William F. Warde

Real Aims Uniting the Allies
at Secret Crimea Conference

(24 February 1945)

Source: The Militant, Vol. IX No. 8, 24 February 1945, pp. 1 & 5.
(William F. Warde was a pseudonym of George Novack.)
Transcription/Editing/HTML Markup: 2018 by Einde O’Callaghan.
Public Domain: George Novack Internet Archive 2018; This work is completely free. In any reproduction, we ask that you cite this Internet address and the publishing information above.

The Crimea conference marks the highest degree of unity achieved by Roosevelt, Churchill and Stalin. The elation expressed by the official press in Washington and London as well as in Moscow reflects this fact. If not all the questions dividing the Allies and bringing them into sharp conflict with each other were settled, it is clear that some of the most pressing problems which engendered serious friction between the meetings at Teheran and Yalta have been ironed out.

Among the major matters disposed of were the territorial partition of Poland and the kind of governments to be imposed upon Poland and Yugoslavia. The Baltic states are to remain part of the USSR. In return for these and other concessions in Eastern Europe, Stalin has evidently set aside his Free Germany Committee headed by Junker generals. The Allied plans for the military occupation, dismemberment, despoliation and enslavement of Germany signify that their policy in Italy will seem beneficent compared to their projected treatment of Germany.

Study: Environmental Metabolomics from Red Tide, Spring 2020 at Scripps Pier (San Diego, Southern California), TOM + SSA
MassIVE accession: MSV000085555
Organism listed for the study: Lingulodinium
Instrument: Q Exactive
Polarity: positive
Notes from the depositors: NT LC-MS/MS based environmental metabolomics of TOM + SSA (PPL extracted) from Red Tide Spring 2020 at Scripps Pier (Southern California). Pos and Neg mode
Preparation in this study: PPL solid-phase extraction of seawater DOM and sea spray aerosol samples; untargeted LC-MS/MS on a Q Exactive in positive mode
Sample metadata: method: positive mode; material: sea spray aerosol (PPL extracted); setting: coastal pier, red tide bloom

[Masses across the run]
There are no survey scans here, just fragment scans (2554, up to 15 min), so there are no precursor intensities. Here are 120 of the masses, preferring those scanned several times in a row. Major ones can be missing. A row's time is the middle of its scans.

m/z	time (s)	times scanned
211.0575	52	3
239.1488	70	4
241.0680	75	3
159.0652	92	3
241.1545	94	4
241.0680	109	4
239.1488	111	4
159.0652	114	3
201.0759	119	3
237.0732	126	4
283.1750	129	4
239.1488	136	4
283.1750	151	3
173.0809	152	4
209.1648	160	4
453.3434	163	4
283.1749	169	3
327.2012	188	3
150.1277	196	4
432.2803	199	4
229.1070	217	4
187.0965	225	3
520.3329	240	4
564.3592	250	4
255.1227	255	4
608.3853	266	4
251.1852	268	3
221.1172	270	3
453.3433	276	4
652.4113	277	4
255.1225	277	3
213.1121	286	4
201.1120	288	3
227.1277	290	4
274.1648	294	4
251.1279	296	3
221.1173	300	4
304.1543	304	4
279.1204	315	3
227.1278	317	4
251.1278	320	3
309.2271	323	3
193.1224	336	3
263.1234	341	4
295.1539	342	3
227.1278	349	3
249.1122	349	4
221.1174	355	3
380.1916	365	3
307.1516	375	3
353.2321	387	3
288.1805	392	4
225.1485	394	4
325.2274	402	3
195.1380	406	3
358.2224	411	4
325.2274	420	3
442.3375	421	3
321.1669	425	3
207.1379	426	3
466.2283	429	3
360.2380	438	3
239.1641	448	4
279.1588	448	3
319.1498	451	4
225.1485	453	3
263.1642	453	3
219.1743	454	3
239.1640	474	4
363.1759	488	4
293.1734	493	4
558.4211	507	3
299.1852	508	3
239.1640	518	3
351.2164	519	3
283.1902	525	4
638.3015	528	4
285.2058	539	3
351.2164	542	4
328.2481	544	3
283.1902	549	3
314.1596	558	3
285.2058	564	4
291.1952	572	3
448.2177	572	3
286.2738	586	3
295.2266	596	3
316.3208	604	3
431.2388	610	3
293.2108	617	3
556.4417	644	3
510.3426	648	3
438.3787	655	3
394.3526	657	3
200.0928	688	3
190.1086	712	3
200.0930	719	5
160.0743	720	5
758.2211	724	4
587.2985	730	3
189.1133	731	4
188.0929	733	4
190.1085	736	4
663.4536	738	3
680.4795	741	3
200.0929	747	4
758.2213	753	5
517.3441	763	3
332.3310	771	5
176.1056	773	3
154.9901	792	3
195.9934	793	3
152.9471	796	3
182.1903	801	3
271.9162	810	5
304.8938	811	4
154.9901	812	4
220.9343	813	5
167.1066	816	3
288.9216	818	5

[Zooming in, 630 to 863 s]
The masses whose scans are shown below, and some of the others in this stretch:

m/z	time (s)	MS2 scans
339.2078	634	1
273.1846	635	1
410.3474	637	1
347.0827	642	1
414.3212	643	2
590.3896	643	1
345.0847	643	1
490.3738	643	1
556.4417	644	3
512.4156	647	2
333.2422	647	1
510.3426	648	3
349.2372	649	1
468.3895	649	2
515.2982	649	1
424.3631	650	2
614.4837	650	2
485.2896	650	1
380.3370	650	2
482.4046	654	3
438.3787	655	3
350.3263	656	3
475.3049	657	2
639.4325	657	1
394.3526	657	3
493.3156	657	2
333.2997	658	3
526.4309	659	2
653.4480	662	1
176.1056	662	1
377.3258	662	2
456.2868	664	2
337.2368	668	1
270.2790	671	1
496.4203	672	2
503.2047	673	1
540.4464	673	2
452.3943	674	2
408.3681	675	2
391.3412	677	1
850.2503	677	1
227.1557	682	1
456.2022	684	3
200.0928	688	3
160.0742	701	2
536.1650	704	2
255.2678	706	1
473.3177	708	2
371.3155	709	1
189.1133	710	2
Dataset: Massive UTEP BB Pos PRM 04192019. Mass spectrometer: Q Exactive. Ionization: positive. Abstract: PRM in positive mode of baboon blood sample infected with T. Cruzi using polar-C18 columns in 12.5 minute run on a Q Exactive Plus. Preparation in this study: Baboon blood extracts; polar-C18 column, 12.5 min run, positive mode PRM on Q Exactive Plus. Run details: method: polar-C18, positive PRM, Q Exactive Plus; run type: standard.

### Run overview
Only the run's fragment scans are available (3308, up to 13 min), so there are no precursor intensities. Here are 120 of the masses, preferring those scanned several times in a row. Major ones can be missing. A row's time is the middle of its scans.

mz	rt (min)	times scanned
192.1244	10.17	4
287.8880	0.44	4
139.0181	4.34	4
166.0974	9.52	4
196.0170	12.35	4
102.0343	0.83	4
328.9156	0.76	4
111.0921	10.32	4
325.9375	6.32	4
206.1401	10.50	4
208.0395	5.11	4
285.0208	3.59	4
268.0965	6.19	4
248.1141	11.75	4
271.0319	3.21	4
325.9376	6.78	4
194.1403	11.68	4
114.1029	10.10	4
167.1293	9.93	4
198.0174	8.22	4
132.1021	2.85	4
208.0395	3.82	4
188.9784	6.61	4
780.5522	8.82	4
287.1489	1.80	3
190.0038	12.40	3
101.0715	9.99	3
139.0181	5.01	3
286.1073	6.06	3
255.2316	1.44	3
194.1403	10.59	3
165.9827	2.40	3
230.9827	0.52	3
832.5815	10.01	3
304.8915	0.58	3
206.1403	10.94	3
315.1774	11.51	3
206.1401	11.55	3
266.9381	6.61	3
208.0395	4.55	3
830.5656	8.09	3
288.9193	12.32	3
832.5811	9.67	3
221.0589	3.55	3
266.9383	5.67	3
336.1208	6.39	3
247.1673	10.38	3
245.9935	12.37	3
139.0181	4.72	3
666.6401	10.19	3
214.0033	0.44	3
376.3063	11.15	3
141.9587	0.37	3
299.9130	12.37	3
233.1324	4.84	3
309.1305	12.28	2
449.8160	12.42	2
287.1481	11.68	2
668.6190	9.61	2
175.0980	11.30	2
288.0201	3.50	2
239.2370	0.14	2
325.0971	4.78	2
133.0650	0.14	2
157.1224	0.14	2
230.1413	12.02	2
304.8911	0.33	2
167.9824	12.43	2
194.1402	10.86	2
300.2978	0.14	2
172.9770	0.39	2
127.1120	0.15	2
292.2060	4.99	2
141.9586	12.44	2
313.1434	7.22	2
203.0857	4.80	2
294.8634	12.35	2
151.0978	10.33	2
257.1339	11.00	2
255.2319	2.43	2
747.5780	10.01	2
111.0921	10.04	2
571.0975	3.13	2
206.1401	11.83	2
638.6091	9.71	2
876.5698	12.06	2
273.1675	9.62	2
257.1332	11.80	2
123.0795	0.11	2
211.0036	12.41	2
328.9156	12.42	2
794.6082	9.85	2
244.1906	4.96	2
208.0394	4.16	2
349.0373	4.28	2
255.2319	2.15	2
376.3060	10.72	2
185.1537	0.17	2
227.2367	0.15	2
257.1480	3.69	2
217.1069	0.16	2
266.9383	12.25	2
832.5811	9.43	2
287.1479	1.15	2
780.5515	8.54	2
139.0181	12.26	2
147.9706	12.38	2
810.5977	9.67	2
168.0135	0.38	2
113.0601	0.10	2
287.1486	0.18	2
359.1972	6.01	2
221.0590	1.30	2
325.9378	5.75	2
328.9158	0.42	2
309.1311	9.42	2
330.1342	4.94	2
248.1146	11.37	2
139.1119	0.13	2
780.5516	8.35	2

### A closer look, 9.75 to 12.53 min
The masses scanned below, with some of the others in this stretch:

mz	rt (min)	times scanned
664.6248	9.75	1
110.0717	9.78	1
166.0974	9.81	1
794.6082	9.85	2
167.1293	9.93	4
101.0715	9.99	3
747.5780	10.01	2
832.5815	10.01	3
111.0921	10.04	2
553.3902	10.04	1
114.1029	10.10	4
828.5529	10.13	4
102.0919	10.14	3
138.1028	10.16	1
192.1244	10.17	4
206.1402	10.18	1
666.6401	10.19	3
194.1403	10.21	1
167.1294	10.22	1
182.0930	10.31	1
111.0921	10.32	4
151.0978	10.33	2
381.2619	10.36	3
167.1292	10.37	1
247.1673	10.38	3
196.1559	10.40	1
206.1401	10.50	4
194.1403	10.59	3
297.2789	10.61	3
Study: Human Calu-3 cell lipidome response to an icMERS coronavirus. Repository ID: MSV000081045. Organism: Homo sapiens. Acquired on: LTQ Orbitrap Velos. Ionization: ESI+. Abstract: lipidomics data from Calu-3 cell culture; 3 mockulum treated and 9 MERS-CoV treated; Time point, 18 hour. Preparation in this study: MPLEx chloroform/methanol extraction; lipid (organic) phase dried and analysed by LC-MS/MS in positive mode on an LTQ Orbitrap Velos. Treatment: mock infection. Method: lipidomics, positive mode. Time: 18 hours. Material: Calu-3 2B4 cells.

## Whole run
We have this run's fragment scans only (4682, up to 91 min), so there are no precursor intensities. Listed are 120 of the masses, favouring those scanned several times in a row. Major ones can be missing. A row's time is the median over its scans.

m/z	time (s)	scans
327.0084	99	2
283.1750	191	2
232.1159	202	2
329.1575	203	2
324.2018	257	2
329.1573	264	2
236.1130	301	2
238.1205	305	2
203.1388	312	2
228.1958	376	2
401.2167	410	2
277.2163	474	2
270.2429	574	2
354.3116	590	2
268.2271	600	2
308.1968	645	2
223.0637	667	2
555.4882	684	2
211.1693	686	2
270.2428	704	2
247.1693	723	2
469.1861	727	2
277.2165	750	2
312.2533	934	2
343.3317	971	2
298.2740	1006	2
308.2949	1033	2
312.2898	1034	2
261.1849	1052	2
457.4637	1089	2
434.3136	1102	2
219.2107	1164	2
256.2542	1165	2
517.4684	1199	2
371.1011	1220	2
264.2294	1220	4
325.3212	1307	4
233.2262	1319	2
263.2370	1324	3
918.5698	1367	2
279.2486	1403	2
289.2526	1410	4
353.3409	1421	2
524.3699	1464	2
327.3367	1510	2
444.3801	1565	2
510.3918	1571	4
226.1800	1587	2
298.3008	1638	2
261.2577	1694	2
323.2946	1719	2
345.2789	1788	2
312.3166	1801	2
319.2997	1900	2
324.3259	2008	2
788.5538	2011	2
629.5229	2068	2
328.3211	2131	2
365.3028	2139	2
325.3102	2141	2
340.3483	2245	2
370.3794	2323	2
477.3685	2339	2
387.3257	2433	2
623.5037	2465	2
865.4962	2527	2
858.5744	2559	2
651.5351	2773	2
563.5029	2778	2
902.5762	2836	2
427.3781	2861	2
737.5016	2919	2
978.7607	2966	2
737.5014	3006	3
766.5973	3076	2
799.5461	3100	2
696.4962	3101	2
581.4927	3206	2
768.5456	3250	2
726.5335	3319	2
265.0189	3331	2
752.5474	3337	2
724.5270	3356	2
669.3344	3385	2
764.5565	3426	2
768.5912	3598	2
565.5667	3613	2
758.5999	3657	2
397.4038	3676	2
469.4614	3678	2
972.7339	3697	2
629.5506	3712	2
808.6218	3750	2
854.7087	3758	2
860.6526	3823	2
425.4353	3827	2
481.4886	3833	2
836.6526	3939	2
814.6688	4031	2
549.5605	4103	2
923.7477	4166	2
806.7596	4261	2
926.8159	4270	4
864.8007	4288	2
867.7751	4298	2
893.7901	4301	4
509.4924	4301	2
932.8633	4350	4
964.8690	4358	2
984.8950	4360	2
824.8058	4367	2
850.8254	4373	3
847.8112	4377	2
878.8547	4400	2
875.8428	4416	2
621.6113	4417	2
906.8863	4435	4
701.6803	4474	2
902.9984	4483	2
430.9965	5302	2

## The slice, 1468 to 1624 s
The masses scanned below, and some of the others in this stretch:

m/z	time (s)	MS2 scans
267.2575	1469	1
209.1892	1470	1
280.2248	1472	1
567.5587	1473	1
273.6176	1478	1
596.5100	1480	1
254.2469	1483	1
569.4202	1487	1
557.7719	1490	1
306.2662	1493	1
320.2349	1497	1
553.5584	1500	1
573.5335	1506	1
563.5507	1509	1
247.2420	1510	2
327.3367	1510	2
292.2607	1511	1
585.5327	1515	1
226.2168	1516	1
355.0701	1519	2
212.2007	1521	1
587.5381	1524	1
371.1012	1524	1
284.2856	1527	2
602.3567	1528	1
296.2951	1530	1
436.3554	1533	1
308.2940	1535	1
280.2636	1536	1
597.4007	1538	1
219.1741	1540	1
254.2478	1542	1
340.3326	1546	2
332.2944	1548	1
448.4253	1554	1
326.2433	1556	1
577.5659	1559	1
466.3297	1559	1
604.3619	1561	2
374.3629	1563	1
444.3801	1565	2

For a free hand in the Balkans and the states bordering on the Soviet Union, Stalin has given sureties to the Anglo- American imperialists that in the countries occupied by the Red Army he will continue to maintain intact capitalist property. He has also agreed to support governments in these, countries which, while subservient to the Kremlin, are pledged to protect the capitalists and landlords against the demands of the popular masses.

As the EAM’s shameless surrender to Scobie’s “armistice” terms in Greece indicates, Stalin is also fully prepared to give unreserved support to the Allies in their schemes to dominate the countries allotted to their spheres of influence in Western Europe. He has thrown in the services of the Stalinist parties as small change in this deal.

Unpublished Pacts

In the horse-trading that went on at Yalta, there were undoubtedly a number of other commitments made about which the official pronouncements have not said a word. This is confirmed by a cable from London by Raymond Daniel published in the Feb. 18 N.Y. Times, stating that “the unpublished results of the conference may have as strong an influence on future events as those that have already been published.” As one small example, N.Y. Times correspondent Harold Callender reported from Paris on Feb. 16 that “the British and Americans at the conference agreed that the Marianas and other islands mandated to Japan after World War I should be under American control after the defeat of Japan.”